(I promise there's a 'please' in there somewhere)
Today is the official day to talk about the r-word.
To you maybe it's just a word. An innocent grouping of letters. A seemingly cool way to distinguish things in your life that aren't awesome.
"That movie was so retarded!"
"Wow I look retarded in this dress."
"I can't believe you tripped in front of him! Retard!"
"I've never seen that team play so badly. What a bunch of retards!"
But to individuals with intellectual disabilities, this word means so, so much more. I challenge you to think about what your use of the r-word in such a fashion says about those with intellectual disabilities and what it might mean to them.
If you don't see a big deal with the word 'retarded' and find that you "need" it to pack a verbal punch in certain situations, I would love for you to take this quiz: Do You Get Why This Word Hurts So Much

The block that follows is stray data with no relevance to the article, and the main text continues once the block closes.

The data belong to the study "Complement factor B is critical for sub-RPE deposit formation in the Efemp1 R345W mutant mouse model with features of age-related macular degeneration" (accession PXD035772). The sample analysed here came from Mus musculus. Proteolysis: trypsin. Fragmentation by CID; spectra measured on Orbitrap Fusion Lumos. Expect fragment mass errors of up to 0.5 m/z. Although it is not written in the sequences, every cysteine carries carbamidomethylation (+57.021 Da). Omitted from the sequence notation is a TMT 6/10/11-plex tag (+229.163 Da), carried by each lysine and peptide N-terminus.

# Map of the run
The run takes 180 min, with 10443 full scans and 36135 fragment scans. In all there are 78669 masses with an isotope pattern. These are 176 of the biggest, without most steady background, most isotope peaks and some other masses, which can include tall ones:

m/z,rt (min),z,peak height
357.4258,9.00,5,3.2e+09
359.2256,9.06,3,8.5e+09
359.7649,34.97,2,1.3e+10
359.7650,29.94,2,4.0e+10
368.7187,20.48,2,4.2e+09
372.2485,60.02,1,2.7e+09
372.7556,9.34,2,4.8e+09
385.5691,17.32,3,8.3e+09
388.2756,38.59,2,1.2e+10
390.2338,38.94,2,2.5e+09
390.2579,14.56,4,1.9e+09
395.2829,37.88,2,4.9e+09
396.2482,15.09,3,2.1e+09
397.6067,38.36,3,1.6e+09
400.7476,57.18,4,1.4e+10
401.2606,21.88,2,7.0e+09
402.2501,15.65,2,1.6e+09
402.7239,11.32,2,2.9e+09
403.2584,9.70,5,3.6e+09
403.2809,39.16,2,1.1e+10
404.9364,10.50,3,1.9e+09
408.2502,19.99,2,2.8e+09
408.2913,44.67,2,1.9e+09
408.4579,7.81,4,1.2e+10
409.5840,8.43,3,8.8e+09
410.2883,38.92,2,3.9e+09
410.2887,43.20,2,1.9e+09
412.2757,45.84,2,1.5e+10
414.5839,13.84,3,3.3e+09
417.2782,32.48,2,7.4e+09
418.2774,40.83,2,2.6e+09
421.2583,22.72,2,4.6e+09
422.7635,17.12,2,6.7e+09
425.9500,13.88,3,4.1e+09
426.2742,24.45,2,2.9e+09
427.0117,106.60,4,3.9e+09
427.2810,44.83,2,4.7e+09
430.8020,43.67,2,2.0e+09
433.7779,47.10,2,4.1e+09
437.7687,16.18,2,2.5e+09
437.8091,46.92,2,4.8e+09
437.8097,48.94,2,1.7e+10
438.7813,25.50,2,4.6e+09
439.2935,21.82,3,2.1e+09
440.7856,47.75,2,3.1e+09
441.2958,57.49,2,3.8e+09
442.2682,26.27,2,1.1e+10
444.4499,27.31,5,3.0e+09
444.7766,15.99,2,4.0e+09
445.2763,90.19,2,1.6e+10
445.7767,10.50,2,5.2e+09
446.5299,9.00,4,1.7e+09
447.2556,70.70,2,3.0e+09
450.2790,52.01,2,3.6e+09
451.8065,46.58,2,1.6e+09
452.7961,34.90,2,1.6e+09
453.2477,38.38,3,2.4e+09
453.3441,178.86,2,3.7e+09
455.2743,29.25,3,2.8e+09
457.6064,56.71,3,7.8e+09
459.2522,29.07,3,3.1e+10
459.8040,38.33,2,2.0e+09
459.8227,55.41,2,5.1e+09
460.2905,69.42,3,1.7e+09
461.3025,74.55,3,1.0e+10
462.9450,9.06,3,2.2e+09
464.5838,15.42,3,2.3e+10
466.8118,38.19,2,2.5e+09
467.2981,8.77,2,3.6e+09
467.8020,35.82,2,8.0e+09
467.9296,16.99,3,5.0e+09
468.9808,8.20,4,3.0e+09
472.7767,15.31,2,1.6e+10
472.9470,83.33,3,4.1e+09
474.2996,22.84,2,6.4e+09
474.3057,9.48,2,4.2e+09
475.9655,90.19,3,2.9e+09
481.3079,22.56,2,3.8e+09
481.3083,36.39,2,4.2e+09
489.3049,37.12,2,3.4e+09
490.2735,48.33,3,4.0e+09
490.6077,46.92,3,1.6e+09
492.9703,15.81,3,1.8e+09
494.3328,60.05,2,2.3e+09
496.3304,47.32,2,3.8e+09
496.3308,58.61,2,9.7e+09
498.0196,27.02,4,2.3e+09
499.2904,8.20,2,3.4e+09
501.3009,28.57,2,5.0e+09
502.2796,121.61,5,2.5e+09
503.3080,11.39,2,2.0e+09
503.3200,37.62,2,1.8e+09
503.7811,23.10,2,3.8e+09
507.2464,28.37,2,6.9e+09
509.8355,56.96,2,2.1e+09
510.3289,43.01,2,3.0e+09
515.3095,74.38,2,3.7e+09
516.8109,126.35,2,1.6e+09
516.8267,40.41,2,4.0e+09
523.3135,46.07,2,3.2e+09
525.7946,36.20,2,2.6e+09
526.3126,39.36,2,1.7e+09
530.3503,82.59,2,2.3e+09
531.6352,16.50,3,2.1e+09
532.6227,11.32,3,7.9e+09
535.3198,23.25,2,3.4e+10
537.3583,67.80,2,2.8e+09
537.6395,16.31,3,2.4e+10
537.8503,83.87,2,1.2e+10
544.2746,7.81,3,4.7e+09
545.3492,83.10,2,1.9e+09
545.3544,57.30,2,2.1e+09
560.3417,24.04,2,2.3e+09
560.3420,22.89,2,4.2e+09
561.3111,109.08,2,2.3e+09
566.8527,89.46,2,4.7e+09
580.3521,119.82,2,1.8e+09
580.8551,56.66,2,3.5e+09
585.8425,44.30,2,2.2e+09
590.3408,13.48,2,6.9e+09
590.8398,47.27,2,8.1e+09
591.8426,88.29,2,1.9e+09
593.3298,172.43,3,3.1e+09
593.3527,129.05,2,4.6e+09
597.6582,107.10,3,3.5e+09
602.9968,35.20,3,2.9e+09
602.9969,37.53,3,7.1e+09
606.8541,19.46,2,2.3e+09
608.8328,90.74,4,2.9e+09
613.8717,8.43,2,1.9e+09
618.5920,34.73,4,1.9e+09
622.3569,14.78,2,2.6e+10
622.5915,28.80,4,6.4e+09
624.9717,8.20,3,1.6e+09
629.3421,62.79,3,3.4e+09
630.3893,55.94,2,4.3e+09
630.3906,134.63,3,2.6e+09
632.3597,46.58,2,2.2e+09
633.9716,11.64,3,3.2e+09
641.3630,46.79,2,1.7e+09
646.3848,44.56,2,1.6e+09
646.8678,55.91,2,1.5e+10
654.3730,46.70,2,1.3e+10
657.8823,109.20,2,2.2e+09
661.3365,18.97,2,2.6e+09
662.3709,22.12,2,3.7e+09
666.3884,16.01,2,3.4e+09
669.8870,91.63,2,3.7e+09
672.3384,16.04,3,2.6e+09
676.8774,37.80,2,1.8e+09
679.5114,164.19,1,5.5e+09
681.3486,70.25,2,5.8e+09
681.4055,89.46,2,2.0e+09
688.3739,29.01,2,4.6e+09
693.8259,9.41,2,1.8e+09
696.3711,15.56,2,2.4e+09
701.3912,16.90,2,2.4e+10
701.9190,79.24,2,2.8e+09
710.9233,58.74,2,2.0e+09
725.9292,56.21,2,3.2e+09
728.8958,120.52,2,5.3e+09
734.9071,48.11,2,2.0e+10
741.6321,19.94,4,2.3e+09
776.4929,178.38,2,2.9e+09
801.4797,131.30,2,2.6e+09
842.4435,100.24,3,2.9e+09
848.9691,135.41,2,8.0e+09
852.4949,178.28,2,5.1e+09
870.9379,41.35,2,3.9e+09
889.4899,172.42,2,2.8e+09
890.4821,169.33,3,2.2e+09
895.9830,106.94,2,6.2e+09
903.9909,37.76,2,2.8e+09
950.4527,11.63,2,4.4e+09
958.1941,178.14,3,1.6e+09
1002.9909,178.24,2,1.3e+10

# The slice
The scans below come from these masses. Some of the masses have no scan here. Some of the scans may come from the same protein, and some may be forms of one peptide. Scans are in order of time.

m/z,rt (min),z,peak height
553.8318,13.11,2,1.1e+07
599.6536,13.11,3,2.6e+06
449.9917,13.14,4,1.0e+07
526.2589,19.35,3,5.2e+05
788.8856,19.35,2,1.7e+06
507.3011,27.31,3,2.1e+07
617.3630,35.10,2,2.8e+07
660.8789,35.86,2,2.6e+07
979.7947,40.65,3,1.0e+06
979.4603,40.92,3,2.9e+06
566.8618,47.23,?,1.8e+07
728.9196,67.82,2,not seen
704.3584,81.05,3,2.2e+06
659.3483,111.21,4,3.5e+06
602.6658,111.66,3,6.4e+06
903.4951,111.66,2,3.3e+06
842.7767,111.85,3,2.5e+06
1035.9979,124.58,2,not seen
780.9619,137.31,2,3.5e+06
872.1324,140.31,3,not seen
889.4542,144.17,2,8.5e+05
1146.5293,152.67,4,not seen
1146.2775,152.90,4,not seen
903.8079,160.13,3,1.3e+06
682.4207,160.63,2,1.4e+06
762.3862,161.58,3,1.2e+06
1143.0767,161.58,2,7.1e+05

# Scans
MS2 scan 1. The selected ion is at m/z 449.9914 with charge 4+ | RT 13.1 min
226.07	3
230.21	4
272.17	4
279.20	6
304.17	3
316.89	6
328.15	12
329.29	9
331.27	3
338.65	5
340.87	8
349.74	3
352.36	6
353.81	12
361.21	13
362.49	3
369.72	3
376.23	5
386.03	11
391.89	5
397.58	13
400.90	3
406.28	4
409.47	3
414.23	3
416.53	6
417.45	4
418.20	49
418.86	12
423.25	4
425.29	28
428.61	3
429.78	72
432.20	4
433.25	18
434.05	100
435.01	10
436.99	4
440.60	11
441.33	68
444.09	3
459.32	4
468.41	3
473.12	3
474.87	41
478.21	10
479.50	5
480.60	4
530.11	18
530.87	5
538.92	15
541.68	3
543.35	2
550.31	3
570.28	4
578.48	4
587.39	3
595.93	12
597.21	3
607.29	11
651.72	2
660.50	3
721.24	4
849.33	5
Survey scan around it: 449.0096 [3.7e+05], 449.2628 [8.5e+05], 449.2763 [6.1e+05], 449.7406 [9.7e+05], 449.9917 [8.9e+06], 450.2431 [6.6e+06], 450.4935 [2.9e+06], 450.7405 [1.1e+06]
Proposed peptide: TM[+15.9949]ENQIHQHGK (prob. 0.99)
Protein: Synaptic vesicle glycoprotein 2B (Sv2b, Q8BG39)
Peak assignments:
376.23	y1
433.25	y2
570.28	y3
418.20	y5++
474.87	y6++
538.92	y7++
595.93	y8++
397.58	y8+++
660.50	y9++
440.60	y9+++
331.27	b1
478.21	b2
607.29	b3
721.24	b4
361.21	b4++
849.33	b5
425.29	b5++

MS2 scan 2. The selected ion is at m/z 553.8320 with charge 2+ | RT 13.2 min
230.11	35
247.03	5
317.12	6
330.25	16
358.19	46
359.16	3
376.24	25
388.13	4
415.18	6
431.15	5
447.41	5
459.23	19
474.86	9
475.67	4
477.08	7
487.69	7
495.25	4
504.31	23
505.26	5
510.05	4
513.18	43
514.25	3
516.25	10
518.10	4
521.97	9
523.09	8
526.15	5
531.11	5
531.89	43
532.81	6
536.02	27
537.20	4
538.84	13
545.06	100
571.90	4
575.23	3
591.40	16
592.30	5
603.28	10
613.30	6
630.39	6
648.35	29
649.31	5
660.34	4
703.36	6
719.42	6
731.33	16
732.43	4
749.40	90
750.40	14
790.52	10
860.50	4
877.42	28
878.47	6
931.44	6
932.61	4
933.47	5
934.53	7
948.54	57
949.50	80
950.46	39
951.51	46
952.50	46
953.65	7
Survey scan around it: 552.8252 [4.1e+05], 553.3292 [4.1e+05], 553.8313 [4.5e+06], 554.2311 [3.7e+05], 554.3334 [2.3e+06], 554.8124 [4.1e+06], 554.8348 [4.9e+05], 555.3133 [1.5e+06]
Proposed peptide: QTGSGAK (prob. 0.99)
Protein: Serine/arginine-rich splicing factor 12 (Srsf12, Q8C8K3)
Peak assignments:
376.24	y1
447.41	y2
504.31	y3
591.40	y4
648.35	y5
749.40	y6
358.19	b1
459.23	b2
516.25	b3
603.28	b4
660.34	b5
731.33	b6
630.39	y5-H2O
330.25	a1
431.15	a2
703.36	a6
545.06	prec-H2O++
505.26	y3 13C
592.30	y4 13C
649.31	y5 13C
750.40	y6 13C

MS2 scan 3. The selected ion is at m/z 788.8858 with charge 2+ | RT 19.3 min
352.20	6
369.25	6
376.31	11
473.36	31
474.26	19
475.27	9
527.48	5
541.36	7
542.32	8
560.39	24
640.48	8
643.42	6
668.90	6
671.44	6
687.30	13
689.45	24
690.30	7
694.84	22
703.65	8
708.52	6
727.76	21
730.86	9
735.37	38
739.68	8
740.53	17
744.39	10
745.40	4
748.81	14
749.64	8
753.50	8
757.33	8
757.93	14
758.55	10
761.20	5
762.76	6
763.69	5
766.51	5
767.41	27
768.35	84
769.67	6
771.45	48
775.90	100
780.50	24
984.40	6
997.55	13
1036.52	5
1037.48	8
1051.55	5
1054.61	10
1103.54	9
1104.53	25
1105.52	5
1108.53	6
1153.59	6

If you think I'm being ridiculous by singling out this word, why don't you read what a grown man with Down syndrome has to say about it: A Word Gone Wrong
“The hardest thing about having an intellectual disability is the loneliness,” he once wrote in The Denver Post. “We are aware when all the rest of you stop and just look at us. We are aware when you look at us and just say, ‘unh huh,’ and then move on, talking to each other. You mean no harm, but you have no idea how alone we feel even when we are with you.”
“So, what’s wrong with ‘retard’?,” he asked. “I can only tell you what it means to me and people like me when we hear it. It means that the rest of you are excluding us from your group. We are something that is not like you and something that none of you would ever want to be. We are something outside the ‘in’ group. We are someone that is not your kind.” -A Word Gone Wrong, New York Times
As a mother of a child with an intellectual disability, I beg you to please help make this world a more respectful place one word choice at a time.